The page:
Alumnae Leadership Council brought several hundred WCAA volunteers to campus in October for training and planning—and for celebrating extraordinary leadership in their ranks. The group applauded four recipients of the association’s Sed Ministrare Award, given annually to honor the service of dedicated volunteers. The 2015 recipients were:
Bridget O’Connor Garsh ’04
The current president of Wellesley College Alumnae of Boston, Garsh has distinguished herself as a club leader. As the club’s vice president of programming, she launched new programming to appeal to a diverse range of alumnae and developed a “living calendar” to manage events. During her first year as president, she initiated strategic planning for the club and strengthened the committee structure. One of her nominators said she is known for her “amazing ability to connect with everyone she meets.”
Charlotte LaRue Isaacs ’68
Isaacs has been a stalwart volunteer in the Wellesley Club of Sarasota, holding a variety of offices from alumnae admissions rep, to program chair, to vice president. Nominators say she energized and transformed the club. Isaacs helped create a partnership between the club and the Mothers and Infants Program at First Step of Sarasota, which serves formerly drug-addicted mothers and their newborns. Isaacs also organized a lecture series for the club and help launch and sustain the local Ivy League College Fair.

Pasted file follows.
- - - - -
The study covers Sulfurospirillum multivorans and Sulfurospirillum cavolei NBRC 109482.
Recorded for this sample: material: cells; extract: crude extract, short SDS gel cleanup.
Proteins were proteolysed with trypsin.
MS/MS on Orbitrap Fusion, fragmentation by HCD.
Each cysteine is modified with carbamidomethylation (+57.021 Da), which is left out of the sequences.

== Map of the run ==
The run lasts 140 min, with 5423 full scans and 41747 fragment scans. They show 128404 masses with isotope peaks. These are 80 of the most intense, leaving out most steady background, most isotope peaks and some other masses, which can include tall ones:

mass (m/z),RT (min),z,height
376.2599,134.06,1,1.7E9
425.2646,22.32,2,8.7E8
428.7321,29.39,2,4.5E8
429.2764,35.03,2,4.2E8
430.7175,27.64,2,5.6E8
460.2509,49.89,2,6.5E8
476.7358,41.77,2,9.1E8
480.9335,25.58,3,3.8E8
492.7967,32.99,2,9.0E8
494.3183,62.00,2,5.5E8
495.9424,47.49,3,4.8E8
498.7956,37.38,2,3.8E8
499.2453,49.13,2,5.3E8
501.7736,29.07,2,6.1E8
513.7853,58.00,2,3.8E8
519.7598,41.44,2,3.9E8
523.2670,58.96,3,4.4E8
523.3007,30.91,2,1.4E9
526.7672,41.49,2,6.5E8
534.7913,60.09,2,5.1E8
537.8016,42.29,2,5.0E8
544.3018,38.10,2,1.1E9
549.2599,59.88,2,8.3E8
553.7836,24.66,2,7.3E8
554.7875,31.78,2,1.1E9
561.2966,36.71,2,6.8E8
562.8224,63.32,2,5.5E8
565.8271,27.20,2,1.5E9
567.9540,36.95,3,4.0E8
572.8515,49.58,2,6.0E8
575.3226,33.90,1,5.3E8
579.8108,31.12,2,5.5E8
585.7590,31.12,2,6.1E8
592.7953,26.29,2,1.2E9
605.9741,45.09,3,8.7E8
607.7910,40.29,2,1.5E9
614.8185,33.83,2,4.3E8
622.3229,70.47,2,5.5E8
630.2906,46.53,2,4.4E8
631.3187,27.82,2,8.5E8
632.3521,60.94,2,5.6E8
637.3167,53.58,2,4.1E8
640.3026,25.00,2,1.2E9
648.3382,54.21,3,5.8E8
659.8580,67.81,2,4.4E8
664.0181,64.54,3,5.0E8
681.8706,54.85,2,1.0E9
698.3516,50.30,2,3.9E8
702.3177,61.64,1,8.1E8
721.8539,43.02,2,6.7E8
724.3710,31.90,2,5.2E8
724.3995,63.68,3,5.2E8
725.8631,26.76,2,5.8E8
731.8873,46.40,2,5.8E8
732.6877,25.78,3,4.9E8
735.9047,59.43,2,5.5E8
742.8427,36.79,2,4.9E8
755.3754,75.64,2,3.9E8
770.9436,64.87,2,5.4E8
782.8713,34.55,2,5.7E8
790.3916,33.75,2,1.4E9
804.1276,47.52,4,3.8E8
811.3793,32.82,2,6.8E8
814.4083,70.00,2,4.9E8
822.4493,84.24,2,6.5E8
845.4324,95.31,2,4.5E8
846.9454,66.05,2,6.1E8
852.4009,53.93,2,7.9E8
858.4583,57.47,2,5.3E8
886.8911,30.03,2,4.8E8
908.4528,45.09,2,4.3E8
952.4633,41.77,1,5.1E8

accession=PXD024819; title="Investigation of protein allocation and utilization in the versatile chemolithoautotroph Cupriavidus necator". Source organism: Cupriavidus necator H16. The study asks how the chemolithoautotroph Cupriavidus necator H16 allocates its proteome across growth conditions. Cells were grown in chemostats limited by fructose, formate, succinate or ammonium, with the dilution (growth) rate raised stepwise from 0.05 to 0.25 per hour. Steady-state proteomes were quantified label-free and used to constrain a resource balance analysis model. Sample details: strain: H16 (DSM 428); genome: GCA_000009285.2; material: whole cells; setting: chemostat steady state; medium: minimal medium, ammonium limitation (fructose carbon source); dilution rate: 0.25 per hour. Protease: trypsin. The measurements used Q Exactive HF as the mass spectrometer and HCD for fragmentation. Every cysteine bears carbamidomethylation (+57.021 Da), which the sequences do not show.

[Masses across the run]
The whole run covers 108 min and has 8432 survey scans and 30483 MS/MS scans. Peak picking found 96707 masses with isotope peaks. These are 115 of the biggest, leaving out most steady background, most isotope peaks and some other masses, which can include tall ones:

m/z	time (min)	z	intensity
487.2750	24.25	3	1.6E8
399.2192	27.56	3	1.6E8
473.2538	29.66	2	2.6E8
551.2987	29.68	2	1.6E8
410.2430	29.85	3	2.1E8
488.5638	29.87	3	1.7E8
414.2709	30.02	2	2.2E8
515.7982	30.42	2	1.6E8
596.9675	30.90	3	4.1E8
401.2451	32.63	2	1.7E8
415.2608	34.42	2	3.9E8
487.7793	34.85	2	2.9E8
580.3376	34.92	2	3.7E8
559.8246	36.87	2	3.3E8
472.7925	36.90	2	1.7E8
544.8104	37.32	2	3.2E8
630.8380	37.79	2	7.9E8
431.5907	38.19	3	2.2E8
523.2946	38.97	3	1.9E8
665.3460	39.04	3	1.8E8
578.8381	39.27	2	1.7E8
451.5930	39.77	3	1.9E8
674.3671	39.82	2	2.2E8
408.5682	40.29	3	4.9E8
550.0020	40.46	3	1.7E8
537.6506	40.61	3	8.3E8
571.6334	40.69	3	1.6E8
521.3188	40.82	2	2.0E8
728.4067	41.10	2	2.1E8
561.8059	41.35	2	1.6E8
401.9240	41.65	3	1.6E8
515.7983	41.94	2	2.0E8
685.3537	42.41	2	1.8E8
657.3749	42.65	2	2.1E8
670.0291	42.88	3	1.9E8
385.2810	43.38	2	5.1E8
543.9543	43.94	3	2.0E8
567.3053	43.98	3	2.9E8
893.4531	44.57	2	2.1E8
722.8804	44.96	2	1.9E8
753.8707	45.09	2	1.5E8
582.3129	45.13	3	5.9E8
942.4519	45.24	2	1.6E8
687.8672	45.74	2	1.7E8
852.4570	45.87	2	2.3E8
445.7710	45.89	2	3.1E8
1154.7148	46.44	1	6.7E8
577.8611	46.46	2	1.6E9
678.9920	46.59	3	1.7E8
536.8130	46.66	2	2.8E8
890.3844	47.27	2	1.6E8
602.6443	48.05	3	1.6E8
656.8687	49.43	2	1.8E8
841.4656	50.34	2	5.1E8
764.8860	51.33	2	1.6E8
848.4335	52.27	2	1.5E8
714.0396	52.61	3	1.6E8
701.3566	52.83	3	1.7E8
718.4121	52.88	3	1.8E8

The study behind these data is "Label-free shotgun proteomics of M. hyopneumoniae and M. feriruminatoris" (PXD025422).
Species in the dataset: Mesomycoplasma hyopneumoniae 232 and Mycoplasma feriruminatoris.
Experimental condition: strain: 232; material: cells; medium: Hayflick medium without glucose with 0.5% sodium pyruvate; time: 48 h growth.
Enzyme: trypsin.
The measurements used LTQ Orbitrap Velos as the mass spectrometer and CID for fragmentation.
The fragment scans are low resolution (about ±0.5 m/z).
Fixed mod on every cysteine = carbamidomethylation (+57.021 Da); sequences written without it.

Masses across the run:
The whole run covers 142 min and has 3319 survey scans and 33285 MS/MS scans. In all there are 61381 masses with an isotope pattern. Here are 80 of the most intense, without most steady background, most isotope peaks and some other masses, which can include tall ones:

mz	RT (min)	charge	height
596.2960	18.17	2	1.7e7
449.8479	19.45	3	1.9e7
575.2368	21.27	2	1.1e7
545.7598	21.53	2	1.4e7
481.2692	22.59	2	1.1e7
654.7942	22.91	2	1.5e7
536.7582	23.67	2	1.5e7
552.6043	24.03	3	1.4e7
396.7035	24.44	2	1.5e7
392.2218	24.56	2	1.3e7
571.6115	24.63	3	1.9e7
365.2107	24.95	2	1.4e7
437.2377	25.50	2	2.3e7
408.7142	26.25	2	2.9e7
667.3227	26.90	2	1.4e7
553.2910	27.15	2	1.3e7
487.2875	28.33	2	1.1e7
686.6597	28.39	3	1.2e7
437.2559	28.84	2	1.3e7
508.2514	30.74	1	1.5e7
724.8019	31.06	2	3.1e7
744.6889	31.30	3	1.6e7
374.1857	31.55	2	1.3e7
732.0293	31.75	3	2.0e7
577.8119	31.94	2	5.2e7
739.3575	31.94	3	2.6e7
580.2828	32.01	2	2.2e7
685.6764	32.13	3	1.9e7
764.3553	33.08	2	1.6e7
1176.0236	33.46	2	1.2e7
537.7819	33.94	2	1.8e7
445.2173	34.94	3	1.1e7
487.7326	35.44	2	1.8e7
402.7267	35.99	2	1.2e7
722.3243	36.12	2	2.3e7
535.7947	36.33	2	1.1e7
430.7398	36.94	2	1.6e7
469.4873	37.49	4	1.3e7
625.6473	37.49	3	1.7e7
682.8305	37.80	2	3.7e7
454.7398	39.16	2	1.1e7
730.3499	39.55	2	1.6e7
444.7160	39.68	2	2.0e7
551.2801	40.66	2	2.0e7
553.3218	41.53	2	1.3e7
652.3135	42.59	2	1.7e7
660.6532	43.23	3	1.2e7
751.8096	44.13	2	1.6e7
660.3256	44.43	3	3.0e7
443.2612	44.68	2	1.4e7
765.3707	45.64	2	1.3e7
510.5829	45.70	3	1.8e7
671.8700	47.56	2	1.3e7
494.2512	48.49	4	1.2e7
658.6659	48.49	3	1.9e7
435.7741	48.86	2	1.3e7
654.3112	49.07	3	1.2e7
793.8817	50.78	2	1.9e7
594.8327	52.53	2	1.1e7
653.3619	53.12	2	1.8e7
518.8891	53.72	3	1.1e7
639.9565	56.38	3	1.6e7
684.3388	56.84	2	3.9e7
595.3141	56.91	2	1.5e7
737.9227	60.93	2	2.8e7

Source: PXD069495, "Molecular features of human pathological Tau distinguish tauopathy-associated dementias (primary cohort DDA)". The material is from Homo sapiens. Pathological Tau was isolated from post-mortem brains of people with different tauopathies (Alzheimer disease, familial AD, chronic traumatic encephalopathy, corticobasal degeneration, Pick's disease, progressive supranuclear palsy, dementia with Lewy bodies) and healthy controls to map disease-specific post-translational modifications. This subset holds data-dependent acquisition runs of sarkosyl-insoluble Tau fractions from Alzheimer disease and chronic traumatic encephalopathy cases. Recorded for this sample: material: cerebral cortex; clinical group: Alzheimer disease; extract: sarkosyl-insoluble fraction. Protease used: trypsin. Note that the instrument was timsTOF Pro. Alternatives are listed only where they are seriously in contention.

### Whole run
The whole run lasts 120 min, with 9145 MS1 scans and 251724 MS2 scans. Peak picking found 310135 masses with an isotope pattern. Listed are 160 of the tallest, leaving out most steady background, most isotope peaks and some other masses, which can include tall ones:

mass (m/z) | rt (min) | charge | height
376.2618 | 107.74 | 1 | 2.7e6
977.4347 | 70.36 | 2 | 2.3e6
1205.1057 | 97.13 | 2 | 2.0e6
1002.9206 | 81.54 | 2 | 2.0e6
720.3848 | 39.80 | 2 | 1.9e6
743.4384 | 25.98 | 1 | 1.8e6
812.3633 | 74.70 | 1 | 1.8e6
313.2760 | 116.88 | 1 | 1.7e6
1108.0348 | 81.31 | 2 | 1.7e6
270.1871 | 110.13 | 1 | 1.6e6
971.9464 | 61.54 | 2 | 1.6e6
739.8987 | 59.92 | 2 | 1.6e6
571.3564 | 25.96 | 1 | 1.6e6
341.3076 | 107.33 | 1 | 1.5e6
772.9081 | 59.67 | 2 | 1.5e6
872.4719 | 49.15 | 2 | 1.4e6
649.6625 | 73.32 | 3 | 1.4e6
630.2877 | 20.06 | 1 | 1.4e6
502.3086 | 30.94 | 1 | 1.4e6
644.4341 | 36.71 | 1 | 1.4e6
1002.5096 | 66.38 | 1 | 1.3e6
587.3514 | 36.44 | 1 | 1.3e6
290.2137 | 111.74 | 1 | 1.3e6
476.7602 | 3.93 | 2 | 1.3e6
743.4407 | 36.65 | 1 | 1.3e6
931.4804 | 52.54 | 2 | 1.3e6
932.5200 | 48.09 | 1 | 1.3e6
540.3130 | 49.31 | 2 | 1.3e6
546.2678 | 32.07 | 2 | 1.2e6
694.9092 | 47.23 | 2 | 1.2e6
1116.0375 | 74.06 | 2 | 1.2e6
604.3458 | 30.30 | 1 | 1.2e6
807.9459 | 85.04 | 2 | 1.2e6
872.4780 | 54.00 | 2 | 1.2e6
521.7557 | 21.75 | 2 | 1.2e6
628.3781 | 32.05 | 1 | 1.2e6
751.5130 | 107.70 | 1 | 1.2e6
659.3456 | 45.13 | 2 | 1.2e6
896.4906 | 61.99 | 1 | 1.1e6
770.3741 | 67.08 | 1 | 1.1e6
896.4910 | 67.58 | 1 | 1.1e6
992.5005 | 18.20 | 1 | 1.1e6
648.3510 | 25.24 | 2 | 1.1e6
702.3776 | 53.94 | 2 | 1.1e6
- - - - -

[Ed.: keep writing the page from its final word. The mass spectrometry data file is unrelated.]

Jane Kentnor Dean ’56
Dean has been described by her nominators as “the embodiment of the ‘Wellesley woman.’” Currently the chair of special gifts for her class’s 65th reunion, she has held all but one of the class-officer positions for her class and has been at the helm of many committees. She was also the co-chair of ’56’s very successful 50th reunion. Dean has also been described as “the heart, soul, and backbone of the Fairfield Villages Wellesley Club board,” holding numerous offices over the years.
Elizabeth “Betty” Barr Wang ’54
Wang was raising Wellesley’s profile in China and bringing alumnae together before there was a formal club structure there. The co-founder of the Wellesley Club of Shanghai, she has recruited generations of local students, organized and hosted gatherings, and served as a club officer. A constant presence at club events, she makes a point of welcoming young graduates. Her fellow alumnae see her as a beloved mentor and friend. “There is no one like her,” a nominator wrote. “She simply is all that Wellesley was, is, and will be. She embodies its history, learning, volunteerism, and trailblazing all rolled up into one.”